So, how difficult is it to attain well-being? According to happiness researcher Dr. Sonja Lyubomirsky of the University of California, Riverside, 40% of our happiness is within our power to change through our actions and thoughts. Another 50% can be attributed to genes. Surprisingly, only 10% of our happiness is associated with life circumstances, such as money, health, marriage, appearance, etc. Dr. Lyubomirsky also states that exercise may well be the most effective booster of instant happiness. If you make fitness a life-long endeavor, it can help you make happiness life-long as well. Aside from this, Dr. Seligman notes that doing an act of kindness (a Chesed) produces the single most reliable momentary increase in well-being of interventions he has tested. Here are some strategies for enhancing your happiness:
- Gratitude—have HaKoras HaTov!
- Envision your future with an optimistic viewpoint. What is your best possible future?
- Avoid social comparisons and overthinking.
- DO CHESED-not just for people you know. Find people you don’t know and help them. It can be planned or spontaneous.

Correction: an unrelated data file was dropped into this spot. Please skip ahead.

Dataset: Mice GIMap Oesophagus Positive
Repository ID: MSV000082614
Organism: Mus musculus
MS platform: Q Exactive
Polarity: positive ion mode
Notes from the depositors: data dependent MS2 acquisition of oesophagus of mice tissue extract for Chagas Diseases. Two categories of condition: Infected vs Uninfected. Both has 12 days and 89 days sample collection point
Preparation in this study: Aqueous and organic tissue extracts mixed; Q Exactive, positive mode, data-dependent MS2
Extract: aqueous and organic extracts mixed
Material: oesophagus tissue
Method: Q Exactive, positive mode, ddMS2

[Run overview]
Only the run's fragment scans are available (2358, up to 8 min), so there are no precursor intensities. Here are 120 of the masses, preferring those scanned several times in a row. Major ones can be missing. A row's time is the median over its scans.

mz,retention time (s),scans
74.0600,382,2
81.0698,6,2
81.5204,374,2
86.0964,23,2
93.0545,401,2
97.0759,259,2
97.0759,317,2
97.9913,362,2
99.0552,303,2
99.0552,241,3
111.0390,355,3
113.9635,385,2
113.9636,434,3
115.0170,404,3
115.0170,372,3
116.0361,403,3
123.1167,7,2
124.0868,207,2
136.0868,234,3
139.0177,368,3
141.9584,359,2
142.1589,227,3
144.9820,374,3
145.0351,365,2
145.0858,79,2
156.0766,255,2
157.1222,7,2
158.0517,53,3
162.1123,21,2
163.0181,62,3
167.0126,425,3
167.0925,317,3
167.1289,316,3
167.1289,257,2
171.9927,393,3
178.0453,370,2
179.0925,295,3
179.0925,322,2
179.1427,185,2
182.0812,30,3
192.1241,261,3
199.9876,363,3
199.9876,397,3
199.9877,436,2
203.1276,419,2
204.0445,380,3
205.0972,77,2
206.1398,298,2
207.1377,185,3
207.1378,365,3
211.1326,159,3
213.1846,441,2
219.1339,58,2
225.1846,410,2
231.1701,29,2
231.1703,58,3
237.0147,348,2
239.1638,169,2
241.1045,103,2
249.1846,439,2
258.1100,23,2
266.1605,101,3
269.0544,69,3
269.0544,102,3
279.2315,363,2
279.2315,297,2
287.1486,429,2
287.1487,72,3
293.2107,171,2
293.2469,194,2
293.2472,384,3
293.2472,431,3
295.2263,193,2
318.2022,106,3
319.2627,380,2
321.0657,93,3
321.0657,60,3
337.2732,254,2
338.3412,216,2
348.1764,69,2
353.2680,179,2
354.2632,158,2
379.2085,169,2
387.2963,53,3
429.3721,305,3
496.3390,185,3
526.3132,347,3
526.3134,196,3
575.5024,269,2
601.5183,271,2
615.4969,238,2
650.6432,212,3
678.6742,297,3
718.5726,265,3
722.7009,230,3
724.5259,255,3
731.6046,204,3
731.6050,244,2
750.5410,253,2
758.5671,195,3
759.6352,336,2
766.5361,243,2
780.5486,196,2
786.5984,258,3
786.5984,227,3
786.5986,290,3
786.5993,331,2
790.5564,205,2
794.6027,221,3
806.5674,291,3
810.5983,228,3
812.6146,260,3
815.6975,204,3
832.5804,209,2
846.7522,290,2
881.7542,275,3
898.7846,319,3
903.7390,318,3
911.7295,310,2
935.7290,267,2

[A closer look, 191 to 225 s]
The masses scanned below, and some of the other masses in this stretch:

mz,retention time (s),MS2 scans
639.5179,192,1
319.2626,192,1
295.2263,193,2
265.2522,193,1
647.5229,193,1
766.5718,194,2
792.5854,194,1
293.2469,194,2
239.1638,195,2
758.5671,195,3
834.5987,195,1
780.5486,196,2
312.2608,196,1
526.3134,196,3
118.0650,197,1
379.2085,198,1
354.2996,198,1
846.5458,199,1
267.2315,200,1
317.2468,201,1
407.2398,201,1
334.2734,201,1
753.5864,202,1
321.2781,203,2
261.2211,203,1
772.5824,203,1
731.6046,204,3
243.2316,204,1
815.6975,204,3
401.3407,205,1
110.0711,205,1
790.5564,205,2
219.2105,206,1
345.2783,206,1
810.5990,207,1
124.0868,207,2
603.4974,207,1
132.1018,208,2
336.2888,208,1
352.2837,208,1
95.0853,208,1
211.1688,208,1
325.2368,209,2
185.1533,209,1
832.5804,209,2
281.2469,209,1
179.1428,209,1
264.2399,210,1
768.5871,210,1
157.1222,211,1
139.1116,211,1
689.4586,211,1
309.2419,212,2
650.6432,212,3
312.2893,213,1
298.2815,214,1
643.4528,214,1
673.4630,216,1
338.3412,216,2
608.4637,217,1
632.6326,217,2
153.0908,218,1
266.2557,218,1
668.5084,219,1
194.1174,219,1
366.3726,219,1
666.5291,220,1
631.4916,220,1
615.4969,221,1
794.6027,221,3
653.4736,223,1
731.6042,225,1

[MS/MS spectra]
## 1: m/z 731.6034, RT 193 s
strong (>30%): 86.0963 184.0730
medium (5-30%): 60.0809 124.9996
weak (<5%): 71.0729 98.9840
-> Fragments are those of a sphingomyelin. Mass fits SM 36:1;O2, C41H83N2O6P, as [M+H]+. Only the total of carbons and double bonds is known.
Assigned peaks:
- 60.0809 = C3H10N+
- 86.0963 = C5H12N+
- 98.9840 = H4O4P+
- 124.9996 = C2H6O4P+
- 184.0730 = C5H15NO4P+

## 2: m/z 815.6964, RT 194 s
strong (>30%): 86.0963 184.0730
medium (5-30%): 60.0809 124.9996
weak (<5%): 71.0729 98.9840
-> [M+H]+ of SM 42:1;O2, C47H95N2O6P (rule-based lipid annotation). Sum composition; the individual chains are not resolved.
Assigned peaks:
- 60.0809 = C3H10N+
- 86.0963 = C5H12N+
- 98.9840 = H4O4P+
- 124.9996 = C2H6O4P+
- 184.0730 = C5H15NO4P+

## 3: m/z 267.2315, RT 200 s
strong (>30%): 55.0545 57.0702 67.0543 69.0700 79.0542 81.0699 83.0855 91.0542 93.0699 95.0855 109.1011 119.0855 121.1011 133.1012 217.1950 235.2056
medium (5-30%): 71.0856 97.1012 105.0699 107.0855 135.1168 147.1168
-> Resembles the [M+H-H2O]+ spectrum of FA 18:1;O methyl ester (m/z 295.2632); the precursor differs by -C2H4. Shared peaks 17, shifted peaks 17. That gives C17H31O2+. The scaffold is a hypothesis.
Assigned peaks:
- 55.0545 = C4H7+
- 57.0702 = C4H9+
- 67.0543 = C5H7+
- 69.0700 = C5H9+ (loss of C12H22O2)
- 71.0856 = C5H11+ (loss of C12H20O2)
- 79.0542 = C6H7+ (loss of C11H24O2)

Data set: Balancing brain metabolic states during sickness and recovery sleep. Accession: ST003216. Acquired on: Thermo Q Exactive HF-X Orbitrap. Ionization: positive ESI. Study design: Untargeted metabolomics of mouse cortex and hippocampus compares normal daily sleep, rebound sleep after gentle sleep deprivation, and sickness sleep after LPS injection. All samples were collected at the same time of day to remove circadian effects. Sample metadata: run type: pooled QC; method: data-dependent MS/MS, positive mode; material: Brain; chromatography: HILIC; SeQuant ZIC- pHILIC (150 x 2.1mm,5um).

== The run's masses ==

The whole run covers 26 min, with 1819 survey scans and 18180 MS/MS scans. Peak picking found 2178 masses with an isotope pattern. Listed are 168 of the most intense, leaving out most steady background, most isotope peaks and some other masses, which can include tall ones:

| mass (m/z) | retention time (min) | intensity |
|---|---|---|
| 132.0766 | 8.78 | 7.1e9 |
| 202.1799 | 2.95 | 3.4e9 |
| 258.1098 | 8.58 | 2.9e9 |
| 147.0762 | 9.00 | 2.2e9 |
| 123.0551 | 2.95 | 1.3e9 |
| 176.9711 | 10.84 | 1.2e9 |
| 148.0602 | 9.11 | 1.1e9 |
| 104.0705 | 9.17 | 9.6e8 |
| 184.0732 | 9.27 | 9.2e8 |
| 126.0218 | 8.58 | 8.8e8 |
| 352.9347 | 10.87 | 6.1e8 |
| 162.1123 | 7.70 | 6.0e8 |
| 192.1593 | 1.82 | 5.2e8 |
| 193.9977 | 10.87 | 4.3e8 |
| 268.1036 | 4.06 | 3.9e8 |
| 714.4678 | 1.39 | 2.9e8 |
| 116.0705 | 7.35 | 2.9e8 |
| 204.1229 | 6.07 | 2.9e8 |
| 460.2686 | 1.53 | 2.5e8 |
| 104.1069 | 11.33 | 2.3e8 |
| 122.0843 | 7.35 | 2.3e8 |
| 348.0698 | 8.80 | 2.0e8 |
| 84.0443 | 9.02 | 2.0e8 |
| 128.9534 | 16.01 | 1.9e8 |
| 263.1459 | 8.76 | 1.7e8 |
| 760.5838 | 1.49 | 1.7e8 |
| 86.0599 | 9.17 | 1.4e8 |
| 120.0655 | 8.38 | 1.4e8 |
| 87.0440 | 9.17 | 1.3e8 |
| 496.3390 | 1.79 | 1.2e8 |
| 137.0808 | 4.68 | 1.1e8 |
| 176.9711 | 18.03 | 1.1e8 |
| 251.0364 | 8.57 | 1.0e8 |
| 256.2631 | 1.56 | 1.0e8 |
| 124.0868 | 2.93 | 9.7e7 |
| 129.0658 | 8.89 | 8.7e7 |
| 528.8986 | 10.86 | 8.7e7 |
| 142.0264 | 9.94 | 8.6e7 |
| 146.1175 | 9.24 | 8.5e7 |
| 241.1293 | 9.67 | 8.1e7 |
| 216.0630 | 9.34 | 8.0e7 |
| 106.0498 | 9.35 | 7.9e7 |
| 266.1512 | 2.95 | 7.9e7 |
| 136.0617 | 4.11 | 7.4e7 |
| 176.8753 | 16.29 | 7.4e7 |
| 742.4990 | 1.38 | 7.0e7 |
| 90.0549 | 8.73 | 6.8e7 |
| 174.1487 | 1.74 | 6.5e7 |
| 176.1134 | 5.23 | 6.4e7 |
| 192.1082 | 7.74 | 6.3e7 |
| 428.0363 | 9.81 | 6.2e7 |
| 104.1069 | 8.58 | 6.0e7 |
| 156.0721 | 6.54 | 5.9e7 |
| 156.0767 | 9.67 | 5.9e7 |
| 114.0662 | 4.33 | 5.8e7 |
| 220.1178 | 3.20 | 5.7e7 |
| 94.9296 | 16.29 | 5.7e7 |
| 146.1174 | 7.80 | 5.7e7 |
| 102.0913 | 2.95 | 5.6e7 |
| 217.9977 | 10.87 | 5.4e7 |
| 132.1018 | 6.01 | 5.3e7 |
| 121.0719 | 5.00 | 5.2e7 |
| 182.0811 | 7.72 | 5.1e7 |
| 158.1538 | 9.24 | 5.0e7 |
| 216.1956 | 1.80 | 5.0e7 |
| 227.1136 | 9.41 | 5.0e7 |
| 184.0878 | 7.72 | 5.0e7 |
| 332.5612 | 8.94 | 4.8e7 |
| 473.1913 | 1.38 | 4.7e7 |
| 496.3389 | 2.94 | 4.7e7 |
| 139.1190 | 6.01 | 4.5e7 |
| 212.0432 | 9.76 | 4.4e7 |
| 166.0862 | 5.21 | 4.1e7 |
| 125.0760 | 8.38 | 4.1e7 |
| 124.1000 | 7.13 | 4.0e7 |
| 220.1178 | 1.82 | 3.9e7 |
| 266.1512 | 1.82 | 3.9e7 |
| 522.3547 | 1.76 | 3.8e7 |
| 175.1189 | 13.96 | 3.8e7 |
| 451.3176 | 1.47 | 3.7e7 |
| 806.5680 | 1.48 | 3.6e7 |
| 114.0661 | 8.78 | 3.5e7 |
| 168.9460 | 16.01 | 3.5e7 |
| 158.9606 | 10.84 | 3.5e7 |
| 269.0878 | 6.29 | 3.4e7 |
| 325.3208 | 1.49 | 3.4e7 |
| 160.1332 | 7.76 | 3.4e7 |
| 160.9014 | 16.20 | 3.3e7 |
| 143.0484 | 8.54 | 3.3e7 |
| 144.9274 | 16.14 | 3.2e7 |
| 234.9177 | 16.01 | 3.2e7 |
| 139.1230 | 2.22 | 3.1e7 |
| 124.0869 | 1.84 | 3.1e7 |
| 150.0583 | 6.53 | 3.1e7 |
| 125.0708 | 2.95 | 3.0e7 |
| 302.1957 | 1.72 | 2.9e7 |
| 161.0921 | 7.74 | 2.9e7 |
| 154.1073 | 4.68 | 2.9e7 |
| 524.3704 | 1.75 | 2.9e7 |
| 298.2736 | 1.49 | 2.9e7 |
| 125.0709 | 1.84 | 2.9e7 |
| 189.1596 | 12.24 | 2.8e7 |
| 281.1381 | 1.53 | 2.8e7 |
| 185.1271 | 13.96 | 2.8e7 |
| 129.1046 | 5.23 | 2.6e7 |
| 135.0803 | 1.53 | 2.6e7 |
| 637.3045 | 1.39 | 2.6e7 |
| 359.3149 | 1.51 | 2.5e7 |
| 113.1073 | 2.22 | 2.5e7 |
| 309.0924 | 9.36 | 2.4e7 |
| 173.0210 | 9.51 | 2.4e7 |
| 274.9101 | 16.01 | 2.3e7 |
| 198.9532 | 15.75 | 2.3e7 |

- Develop and nurture relationships with others. Knei L’cha Chaver!
- Spend quality time with your family. Play with children and grandchildren.
- Develop strategies for coping with stresses and trauma
- Learn to forgive and forget. Holding grudges and resentments only hurts yourself.
- Work on developing Simchas Hashem
- Take care of your body by exercising, being active, getting some sunshine and SMILE!
Dr. Robert Holden of The Happiness Project in England says just having the intention to be happy is what changes everything. He says that when you make the decision to be happy, you are calling into your natural self and your internal resources to be yourself—your happy self. Of course we know this from Mitzvah Gedola L’hiyot B’Simcah Tamid. Simcha should be our way of life. We have the ability to be happy at all times.
The combination of fitness and happiness contribute greatly to our health, well-being and quality of life. Being fit, being happy and being healthy will “add hours to your day, days to your year, and years to your life.”
Alan Freishtat is an A.C.E. CERTIFIED PERSONAL TRAINER and a LIFESTYLE FITNESS COACH with over 16 years of professional experience. He is the co-director of the Jerusalem-based weight loss and stress reduction center Lose It! along with Linda Holtz M.Sc. and is available for private consultations, assessments and personalized workout programs. Alan also lectures and gives seminars and workshops. He can be reached at 02-651-8502 or 050-555-7175, or by email at firstname.lastname@example.org Check out the Lose It! web site - www.loseit.co.il US Line: 516-568-5027